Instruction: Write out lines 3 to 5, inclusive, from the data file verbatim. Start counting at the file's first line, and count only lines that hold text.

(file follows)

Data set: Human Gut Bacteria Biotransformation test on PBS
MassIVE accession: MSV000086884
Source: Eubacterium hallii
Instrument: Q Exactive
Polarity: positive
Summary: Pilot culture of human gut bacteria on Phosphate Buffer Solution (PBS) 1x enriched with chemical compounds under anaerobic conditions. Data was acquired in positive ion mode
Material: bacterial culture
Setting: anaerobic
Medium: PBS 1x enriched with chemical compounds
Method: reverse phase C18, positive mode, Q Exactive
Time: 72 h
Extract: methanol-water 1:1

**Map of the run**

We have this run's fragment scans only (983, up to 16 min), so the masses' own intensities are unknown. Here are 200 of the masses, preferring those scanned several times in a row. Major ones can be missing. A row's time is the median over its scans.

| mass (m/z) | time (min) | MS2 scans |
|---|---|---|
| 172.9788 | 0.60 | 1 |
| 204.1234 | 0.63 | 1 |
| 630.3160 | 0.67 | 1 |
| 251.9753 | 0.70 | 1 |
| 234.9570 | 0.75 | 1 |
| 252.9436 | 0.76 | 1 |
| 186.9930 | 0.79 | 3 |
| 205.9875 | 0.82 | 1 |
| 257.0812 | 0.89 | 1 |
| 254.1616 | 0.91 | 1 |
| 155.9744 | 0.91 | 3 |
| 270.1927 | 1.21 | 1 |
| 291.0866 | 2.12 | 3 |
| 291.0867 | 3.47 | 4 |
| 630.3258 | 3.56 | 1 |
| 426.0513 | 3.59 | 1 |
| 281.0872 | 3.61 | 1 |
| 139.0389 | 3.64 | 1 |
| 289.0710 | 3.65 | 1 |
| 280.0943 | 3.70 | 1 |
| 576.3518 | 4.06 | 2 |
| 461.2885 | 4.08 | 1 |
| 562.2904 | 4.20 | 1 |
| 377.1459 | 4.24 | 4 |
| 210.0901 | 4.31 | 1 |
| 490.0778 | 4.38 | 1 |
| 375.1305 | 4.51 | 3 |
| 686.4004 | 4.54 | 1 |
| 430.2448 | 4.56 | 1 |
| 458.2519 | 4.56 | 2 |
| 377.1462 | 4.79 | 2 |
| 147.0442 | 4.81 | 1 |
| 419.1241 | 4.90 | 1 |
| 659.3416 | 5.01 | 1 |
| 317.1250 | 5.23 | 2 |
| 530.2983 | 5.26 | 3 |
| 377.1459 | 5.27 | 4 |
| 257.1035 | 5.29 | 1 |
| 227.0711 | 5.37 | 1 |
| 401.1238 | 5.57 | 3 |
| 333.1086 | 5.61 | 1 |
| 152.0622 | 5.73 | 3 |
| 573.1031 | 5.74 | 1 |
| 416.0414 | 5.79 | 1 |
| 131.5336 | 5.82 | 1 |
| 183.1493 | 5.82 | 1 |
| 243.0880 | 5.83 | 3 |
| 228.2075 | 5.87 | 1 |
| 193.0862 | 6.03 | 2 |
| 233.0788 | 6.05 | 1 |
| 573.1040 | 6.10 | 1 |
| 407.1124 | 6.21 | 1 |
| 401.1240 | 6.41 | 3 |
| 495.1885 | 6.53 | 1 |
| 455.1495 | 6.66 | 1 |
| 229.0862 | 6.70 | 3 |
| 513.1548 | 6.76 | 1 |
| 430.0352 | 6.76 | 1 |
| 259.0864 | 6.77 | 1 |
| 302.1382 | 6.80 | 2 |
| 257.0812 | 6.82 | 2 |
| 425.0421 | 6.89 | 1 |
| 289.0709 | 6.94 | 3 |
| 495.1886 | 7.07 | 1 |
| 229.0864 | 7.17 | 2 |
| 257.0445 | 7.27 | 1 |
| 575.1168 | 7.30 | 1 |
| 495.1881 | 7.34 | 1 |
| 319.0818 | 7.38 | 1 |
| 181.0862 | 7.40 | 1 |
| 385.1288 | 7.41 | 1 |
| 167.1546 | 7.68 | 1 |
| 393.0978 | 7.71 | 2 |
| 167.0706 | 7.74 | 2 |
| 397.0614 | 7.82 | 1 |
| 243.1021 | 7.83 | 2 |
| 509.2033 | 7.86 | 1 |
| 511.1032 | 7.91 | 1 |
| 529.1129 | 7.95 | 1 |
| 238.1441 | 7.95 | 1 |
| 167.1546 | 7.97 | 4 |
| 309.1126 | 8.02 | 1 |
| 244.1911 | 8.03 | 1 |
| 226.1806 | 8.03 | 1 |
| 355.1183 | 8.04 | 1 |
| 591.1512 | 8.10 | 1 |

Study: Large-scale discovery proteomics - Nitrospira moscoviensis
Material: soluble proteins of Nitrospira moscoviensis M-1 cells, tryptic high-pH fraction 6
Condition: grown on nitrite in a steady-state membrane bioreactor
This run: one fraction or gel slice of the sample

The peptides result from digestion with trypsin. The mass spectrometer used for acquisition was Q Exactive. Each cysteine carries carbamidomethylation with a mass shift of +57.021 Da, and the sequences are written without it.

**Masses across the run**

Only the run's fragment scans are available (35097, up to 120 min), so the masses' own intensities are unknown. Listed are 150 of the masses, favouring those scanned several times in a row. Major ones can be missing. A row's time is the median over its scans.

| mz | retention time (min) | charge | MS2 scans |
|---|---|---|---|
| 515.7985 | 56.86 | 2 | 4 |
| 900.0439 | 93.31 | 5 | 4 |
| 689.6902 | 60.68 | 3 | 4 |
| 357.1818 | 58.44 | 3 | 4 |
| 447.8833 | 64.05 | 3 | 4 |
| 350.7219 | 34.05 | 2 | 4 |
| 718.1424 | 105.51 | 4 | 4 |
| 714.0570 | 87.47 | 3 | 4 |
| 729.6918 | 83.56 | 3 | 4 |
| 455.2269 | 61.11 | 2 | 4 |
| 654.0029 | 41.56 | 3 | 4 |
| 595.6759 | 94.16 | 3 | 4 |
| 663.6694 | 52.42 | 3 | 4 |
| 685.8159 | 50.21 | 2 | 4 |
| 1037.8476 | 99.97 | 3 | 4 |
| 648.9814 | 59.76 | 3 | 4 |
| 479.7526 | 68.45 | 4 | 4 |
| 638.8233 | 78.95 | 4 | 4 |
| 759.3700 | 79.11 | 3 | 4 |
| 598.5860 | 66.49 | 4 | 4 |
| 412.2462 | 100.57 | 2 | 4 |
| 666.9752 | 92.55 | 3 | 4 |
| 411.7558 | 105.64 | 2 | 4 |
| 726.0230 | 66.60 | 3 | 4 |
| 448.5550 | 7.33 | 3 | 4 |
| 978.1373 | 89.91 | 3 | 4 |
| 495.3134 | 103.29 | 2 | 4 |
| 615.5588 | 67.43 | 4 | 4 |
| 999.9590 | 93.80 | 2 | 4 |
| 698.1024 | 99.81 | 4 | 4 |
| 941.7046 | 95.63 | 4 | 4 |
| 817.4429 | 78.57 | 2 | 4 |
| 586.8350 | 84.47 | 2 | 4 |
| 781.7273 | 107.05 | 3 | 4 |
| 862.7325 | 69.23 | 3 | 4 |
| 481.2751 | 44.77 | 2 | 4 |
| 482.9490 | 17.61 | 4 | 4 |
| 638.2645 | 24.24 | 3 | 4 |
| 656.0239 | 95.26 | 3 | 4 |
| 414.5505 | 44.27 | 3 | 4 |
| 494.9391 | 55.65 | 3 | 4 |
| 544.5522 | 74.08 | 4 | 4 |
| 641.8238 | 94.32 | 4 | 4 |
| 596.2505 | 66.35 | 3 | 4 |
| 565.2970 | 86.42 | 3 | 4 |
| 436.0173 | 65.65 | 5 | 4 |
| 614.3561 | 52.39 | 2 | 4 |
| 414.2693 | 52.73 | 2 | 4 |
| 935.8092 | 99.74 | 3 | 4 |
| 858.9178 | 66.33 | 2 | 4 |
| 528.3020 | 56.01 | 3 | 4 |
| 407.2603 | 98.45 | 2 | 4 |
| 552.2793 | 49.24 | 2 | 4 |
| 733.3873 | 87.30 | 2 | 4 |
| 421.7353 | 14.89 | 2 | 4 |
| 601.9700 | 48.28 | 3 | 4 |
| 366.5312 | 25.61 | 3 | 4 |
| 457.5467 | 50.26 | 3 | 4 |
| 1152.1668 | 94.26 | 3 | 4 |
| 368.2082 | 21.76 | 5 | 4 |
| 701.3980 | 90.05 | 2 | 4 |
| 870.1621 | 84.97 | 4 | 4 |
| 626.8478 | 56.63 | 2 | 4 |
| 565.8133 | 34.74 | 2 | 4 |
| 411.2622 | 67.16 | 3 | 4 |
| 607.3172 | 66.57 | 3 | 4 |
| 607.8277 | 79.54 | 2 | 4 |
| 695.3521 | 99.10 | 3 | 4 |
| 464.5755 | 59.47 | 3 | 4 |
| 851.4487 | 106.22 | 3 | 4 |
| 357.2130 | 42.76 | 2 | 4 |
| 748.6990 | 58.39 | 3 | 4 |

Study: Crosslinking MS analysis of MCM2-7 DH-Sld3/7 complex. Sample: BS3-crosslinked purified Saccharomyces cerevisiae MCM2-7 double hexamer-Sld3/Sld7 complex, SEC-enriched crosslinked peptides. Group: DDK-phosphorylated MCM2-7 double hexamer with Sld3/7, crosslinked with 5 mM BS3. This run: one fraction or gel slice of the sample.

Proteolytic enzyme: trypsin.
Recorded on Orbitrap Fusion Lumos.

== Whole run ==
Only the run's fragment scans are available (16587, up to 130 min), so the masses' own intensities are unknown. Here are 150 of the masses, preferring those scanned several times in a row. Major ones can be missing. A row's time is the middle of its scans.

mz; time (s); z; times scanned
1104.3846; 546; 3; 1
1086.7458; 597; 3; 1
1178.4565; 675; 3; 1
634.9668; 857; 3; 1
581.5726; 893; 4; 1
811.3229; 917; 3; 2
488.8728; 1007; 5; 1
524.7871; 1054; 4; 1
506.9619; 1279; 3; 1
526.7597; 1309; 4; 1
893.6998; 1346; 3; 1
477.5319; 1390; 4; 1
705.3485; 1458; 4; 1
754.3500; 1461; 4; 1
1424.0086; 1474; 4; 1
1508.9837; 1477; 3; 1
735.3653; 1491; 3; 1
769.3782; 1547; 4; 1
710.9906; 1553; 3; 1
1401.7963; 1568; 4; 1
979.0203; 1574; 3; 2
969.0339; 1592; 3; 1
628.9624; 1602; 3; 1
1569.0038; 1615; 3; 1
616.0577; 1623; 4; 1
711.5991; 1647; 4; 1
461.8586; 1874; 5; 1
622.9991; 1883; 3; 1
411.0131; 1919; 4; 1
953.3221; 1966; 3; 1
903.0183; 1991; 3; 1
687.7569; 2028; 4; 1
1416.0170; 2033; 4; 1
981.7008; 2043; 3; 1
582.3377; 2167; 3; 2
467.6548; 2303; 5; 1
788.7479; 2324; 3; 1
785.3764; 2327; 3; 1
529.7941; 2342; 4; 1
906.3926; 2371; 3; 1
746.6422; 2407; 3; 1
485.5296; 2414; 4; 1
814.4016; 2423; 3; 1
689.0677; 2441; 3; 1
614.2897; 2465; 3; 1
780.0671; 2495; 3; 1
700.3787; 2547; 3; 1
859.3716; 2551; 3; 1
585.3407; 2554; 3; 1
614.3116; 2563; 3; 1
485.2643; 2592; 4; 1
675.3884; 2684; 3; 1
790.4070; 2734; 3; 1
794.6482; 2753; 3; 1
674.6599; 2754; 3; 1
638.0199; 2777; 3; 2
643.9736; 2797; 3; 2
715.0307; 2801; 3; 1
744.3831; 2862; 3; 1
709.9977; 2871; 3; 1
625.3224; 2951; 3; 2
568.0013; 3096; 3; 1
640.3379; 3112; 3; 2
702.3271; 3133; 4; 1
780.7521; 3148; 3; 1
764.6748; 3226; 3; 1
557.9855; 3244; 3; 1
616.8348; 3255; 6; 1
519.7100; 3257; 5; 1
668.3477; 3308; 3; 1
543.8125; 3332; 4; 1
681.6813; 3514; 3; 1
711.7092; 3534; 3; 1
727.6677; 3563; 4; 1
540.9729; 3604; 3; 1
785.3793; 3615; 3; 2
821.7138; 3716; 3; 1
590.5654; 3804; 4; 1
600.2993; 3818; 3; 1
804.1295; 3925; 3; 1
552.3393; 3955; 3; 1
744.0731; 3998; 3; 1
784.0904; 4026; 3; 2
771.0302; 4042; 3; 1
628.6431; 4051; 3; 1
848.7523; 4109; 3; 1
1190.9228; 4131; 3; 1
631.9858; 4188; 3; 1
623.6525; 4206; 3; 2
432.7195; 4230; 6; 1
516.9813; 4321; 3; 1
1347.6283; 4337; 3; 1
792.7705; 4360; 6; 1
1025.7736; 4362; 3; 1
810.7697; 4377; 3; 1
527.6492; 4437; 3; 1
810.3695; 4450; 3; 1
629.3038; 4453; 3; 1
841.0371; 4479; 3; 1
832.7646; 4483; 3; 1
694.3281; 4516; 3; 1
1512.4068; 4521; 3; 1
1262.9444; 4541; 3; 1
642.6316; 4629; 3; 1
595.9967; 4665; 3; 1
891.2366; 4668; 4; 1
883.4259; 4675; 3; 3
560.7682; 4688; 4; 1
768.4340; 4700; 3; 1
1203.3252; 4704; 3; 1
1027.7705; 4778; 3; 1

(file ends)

Source: Eubacterium hallii
Instrument: Q Exactive
Polarity: positive